A Case For A Small Audience

Beginnings are flaky; you barely know what you want, what you’re doing or how long you’ll last. In these times, we make the most mistakes, produce work that is below our standard of appreciation, and our emotions dictate when we work. This is not the time to be entertaining large crowds, especially without the support of a team that gets it.

Beginnings are special because they’re the end of your blank slate. You get to perfect your craft at your pace and grow your confidence. But they don’t particularly feel good because you get no rewards for showing up or doing the work, and you have no idea if what you’re doing is really working.

What we often can’t see is how much we’re growing gradually and exponentially, and that sticking with what we start is the only way to be successful. After a while the rewards start to come and they come in quick spades.

My principle with creating is simple:

Stick with people who appreciate you, serve them like kings and queens. Others will eventually find you.

Working on Week of Saturdays has been an interesting experience. I am dead set on not using my personal network, friends and family, people I know. I don’t want my audience to be people I grew up and went to school with. I want them to be people who relate, love our content and want to be a part of it.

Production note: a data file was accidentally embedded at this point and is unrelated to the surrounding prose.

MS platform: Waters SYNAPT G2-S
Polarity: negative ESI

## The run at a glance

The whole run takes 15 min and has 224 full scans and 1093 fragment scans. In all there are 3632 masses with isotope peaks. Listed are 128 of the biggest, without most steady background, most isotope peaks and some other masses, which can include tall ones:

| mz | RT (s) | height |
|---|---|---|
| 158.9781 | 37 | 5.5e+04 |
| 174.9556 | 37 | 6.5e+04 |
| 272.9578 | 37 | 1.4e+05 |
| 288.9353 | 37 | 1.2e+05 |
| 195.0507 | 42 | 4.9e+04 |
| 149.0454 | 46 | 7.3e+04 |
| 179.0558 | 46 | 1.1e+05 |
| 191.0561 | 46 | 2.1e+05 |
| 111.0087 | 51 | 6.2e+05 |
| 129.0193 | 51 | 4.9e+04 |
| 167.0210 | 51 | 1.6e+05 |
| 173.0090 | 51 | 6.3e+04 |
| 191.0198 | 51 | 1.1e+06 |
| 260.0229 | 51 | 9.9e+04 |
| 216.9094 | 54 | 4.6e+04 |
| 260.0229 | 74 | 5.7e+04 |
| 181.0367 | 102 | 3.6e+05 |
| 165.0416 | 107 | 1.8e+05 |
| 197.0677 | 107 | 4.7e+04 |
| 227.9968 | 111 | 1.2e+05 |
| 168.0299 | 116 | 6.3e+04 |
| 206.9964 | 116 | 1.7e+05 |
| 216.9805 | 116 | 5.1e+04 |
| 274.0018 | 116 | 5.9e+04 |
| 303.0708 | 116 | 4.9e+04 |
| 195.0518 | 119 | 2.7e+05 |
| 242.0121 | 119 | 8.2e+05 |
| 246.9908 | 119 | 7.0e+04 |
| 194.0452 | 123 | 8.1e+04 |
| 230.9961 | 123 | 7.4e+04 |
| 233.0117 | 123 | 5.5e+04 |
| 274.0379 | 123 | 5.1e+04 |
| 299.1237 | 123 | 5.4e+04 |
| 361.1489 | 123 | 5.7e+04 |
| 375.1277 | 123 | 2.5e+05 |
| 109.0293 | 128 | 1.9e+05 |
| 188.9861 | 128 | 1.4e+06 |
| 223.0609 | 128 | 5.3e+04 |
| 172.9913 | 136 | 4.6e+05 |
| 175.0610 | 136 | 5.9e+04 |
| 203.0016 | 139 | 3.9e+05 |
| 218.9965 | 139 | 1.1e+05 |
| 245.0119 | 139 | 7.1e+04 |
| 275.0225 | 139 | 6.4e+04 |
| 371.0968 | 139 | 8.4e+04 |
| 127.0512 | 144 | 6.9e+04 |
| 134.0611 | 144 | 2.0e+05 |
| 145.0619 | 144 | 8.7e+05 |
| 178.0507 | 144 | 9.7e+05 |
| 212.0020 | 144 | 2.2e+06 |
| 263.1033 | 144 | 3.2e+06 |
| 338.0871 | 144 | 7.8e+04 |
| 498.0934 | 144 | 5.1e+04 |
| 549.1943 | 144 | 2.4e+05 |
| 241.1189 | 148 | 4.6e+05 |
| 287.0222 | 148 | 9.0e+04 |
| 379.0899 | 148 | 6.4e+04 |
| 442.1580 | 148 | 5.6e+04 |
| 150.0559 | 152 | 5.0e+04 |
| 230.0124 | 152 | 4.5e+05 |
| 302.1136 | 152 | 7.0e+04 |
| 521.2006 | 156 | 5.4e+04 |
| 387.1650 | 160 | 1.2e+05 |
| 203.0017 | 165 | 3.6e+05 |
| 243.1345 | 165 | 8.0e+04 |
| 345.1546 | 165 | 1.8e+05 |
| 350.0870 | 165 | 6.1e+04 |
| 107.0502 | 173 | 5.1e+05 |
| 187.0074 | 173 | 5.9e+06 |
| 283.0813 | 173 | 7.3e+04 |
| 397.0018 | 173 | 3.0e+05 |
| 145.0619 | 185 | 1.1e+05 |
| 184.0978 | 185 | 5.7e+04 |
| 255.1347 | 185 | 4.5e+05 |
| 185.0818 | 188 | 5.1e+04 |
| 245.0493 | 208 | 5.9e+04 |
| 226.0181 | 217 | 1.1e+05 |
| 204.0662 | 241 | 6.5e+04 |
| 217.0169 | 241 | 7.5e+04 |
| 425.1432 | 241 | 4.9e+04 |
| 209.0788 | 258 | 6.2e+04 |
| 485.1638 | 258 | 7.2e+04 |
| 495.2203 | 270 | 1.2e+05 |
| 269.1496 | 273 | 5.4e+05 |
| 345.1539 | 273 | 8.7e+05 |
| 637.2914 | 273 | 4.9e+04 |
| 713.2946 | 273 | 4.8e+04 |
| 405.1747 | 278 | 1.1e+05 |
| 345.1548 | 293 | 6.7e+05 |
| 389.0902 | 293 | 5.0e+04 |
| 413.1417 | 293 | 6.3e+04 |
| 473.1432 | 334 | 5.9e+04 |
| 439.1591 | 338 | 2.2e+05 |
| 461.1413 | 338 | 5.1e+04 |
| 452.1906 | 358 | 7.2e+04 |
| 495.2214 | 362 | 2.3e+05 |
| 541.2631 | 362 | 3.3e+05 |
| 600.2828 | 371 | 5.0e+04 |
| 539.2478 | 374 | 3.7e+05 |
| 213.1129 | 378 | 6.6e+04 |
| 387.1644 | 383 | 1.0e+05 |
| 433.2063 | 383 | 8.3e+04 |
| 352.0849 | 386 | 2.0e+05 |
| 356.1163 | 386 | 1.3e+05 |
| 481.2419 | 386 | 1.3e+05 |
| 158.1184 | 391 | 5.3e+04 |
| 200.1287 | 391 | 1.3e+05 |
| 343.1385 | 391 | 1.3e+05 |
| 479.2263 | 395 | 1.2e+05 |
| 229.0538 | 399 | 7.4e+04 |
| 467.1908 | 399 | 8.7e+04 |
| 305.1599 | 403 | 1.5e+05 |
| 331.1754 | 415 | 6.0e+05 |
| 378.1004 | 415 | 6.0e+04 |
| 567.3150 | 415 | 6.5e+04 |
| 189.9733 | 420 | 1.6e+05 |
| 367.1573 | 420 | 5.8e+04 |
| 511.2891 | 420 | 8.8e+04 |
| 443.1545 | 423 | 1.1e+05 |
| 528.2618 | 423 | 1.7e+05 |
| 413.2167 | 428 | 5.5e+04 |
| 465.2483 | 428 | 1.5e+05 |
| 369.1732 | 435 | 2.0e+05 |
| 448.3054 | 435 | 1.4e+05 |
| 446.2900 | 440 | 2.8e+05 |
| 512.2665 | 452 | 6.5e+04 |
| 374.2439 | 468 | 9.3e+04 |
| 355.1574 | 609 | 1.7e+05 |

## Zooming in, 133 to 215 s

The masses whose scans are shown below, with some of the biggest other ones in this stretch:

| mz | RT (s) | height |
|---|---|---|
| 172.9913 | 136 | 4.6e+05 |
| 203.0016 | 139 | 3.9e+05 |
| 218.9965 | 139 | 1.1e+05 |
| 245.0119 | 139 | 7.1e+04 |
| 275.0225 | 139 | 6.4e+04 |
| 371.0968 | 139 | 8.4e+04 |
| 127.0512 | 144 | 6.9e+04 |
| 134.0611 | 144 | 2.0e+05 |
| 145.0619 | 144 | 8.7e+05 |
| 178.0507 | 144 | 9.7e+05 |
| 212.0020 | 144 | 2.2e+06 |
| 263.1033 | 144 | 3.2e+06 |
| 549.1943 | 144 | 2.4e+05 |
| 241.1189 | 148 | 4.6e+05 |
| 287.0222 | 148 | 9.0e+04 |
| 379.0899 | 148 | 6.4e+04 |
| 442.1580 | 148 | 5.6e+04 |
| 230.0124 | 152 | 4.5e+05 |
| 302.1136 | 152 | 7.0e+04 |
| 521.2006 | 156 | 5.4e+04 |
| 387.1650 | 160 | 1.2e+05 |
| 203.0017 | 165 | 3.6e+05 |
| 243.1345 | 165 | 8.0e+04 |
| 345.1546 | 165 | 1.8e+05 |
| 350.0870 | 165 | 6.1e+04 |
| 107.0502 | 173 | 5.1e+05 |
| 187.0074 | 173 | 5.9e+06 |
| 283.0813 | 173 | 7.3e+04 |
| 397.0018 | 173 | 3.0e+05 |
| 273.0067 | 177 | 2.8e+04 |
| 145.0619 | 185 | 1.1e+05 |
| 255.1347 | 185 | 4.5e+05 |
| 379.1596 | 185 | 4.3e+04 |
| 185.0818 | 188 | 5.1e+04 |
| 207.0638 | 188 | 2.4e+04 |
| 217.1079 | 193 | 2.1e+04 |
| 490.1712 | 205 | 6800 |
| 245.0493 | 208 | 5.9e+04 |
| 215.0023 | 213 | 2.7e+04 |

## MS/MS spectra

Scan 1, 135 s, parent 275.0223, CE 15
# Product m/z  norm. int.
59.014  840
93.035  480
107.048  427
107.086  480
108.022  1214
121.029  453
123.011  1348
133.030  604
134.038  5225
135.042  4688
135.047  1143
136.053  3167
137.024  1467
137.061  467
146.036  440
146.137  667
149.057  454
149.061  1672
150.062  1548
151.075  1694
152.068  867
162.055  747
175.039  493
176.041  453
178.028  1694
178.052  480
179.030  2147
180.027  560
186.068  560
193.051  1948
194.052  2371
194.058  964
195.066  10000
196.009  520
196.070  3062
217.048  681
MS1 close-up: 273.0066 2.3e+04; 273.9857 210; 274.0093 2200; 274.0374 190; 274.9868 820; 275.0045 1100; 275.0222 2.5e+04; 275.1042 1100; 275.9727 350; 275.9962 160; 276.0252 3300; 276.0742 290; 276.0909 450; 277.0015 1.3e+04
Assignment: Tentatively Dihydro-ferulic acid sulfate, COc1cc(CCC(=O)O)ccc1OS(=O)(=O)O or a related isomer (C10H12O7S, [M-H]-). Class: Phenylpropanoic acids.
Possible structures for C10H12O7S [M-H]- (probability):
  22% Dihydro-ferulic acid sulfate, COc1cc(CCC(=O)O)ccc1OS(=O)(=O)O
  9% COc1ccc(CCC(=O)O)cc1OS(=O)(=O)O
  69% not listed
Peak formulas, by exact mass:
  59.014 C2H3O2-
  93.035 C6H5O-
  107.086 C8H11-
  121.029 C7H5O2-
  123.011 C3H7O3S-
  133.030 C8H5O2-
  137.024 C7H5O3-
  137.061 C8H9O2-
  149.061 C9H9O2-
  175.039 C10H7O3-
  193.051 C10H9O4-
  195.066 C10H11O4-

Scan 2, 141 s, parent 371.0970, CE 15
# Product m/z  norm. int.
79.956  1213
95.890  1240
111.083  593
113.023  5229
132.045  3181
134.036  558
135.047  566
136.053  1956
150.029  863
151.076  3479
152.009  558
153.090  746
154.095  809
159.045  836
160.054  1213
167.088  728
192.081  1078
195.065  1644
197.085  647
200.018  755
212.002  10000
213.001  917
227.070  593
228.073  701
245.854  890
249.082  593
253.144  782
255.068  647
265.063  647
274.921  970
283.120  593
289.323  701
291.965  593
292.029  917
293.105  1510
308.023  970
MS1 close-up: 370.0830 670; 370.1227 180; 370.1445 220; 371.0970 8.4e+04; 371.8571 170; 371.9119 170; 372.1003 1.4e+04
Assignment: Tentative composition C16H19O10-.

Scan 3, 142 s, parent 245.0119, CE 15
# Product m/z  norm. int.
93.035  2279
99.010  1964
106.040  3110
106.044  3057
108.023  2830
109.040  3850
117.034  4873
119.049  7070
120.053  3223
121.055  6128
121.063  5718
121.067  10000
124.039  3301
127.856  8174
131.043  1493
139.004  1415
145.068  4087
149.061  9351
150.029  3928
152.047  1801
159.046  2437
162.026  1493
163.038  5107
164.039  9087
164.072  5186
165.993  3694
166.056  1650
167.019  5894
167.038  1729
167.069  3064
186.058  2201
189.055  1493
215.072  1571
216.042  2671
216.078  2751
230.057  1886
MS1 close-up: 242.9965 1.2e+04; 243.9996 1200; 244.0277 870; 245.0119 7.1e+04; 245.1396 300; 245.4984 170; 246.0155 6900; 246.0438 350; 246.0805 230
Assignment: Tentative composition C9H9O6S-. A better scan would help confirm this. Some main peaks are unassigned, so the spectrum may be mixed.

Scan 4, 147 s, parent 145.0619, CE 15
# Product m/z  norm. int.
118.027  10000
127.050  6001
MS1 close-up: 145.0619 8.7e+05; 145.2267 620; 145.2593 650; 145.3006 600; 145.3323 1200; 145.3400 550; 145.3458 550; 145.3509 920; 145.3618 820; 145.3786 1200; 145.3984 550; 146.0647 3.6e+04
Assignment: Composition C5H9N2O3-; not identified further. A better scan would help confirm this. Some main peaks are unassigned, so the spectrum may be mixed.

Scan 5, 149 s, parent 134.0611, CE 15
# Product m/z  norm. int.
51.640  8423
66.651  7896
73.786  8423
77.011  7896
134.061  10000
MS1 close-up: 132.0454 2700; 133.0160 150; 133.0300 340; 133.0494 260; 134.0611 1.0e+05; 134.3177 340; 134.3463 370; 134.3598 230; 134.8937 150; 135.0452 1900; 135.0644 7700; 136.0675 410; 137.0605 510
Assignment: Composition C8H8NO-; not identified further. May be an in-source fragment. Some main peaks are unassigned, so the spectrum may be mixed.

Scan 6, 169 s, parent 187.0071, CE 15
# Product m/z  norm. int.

So this means we have to really get to know our audience, you and create for you, not us. It is a continuous learning process and it’s been going well so far.

A small audience takes the pressure off.

We all know practice makes perfect, so having the time and space to practice and grow with the support of a manageable group of strangers who appreciate your work is priceless.

There’s no drama, just support. There’s fulfilment and clarity, and you can imagine scaling into your future without having a panic attack. It’s all good vibes.

It’s so essential to grow at your pace and appreciate your time of peace and obscurity in a world where everyone is one tweet away from a scandal.

Give yourself time to grow, so that you are ready to perform you’ll bloom with a confidence that comes from knowing who you are, what you can do and also have a group of people proud to say they’ve supported you since day one.

I love my small audience.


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